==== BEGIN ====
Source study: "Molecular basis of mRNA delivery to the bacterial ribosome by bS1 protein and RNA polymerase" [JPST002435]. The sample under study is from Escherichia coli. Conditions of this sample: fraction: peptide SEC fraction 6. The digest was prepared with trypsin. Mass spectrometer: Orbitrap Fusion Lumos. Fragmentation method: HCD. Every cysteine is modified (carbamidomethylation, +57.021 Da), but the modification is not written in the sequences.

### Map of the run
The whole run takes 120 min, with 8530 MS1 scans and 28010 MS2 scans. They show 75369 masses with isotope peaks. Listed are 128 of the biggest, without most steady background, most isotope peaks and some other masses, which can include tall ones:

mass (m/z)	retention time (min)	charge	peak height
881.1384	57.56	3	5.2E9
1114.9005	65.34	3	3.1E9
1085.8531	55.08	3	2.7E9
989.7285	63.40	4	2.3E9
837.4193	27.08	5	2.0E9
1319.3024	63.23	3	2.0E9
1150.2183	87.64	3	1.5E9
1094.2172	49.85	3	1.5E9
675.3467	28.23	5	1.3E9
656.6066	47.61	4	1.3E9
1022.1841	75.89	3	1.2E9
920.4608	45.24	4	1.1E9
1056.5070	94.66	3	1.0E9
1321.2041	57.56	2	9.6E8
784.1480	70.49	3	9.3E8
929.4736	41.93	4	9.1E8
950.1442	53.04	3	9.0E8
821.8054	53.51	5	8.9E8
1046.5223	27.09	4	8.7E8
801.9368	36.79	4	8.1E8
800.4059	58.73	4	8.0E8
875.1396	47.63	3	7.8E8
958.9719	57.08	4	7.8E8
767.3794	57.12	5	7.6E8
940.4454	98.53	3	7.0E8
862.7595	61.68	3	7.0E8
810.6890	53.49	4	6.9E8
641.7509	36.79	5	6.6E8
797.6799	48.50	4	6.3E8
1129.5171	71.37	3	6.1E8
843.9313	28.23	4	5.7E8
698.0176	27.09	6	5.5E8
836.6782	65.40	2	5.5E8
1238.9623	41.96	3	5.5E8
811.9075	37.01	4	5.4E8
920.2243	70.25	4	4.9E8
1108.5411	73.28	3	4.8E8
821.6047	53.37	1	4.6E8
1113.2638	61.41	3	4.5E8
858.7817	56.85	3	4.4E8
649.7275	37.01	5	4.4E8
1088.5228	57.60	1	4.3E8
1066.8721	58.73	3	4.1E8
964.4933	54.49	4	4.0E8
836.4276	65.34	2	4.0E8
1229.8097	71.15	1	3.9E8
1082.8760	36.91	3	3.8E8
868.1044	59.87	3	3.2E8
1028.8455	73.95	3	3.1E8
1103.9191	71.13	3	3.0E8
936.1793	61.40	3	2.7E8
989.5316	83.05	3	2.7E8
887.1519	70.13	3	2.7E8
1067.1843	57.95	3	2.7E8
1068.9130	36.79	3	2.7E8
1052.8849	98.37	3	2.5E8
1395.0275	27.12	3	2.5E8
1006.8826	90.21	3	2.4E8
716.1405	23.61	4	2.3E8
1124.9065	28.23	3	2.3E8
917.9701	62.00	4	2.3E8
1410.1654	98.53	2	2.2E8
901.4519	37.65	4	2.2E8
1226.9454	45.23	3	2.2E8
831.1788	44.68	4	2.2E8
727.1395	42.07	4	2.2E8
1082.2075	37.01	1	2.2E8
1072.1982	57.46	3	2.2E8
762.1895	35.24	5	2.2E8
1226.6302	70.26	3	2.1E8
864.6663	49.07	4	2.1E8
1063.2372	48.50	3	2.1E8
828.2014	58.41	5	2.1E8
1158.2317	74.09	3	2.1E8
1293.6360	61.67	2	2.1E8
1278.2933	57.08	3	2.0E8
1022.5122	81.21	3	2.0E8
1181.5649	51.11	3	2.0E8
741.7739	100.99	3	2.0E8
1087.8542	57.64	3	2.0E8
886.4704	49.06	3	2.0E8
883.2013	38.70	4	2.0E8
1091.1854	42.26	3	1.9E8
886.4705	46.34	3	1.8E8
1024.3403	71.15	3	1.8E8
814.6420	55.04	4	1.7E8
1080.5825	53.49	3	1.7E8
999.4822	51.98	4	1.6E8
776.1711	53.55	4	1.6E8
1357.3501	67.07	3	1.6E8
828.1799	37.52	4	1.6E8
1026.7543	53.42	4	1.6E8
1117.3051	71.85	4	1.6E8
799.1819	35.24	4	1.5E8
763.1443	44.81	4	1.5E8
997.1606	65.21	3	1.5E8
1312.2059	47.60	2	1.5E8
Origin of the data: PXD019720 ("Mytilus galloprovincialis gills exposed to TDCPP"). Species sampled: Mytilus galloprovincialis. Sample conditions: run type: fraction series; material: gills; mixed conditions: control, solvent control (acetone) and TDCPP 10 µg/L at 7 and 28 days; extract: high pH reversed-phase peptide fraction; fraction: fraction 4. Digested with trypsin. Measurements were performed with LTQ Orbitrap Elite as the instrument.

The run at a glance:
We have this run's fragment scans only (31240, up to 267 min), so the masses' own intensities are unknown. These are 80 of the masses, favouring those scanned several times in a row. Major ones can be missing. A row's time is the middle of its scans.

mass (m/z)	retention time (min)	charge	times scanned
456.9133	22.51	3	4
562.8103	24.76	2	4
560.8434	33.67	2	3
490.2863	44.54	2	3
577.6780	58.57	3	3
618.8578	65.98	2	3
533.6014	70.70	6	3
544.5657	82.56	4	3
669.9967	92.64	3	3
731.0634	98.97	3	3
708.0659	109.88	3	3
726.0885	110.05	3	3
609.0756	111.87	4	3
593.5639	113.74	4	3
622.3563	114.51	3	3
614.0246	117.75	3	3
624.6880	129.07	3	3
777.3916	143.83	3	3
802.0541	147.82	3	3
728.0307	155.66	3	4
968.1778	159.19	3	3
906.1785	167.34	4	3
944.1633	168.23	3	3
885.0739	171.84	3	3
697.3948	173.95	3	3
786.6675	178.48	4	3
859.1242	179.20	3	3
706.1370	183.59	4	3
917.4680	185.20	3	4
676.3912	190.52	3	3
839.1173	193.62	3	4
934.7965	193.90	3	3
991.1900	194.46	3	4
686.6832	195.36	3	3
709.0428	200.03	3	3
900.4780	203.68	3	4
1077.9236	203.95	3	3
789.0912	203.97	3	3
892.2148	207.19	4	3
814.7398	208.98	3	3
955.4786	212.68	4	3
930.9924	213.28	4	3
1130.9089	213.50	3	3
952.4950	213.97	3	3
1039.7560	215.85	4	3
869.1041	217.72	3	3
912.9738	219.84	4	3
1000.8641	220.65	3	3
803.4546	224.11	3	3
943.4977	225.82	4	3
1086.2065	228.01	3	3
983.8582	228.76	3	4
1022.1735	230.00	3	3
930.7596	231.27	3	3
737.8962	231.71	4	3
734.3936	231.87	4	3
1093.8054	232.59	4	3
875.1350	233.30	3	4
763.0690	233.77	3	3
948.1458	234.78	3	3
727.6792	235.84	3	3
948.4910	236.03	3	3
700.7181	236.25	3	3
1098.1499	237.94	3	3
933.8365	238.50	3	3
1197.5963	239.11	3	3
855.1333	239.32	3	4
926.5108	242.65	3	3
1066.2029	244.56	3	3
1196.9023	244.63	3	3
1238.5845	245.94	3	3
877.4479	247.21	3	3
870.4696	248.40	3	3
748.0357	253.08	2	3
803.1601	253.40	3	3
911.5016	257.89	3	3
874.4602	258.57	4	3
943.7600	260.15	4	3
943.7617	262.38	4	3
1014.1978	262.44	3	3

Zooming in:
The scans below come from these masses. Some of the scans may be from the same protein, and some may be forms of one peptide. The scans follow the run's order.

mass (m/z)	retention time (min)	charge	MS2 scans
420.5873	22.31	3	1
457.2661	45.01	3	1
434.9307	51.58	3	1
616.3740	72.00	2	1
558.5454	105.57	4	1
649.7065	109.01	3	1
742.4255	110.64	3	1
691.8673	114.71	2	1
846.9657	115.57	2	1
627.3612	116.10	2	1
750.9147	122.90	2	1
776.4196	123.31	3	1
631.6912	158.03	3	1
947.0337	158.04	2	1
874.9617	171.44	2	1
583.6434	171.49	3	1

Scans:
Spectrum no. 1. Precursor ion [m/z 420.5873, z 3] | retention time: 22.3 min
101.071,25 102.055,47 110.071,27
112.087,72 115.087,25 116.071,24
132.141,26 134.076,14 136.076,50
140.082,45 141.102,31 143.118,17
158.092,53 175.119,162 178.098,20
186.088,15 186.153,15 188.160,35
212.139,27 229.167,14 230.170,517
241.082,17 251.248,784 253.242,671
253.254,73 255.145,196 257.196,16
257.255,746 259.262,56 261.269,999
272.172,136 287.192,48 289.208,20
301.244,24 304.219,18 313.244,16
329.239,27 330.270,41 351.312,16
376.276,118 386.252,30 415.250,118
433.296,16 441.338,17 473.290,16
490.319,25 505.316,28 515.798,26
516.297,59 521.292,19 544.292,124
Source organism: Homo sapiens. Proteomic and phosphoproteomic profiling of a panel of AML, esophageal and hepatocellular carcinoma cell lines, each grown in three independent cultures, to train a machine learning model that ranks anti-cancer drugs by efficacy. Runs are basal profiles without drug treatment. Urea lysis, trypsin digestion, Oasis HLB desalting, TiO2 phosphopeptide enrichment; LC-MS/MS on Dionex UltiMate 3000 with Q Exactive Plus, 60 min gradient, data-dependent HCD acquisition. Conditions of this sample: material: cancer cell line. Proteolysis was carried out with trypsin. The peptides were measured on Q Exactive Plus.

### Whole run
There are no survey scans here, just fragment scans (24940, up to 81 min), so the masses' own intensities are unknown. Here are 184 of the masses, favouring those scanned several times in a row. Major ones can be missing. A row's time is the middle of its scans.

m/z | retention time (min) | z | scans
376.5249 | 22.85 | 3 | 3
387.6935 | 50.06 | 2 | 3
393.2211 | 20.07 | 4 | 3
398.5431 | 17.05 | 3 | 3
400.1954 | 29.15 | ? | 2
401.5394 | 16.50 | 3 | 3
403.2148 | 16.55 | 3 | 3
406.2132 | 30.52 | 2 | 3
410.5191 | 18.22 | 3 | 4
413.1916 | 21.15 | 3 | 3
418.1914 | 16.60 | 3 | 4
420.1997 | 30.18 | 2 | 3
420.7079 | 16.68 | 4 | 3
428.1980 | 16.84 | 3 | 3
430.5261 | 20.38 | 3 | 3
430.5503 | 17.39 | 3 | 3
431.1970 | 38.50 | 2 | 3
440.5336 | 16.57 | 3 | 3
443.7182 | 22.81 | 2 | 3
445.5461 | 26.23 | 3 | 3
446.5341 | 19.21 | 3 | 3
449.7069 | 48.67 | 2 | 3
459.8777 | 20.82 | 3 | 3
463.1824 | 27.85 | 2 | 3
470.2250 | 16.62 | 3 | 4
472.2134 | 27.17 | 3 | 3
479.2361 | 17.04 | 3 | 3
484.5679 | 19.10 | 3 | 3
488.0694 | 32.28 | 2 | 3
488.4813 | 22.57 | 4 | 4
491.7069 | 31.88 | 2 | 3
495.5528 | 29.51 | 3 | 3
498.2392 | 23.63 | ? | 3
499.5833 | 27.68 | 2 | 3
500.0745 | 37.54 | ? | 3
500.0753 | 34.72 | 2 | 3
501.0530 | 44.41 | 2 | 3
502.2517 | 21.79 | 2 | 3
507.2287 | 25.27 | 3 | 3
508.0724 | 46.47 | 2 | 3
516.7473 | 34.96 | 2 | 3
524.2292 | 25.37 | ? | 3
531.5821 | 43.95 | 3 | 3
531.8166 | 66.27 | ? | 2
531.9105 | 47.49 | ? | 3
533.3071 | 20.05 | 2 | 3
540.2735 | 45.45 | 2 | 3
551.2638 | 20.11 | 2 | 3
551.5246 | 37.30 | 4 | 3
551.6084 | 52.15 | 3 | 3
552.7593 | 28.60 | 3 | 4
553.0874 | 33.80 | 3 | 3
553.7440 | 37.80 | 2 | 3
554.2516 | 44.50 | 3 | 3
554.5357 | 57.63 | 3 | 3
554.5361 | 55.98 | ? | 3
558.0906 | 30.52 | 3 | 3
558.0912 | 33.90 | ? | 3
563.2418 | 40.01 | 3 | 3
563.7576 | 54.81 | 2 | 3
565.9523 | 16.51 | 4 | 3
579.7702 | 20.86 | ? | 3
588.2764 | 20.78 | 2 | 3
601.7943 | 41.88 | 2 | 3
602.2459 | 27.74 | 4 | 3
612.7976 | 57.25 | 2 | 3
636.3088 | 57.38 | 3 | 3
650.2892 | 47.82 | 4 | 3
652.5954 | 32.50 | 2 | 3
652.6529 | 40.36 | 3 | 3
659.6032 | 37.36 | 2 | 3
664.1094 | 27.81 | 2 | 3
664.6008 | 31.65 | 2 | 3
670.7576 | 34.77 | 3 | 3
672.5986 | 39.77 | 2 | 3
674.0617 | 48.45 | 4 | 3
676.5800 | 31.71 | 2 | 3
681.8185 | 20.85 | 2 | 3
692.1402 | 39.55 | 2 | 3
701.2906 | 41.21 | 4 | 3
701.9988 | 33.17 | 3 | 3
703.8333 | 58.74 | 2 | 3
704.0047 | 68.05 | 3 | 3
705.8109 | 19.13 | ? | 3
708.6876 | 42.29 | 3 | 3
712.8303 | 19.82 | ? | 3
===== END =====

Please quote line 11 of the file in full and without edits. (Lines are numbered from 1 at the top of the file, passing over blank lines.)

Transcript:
1150.2183	87.64	3	1.5E9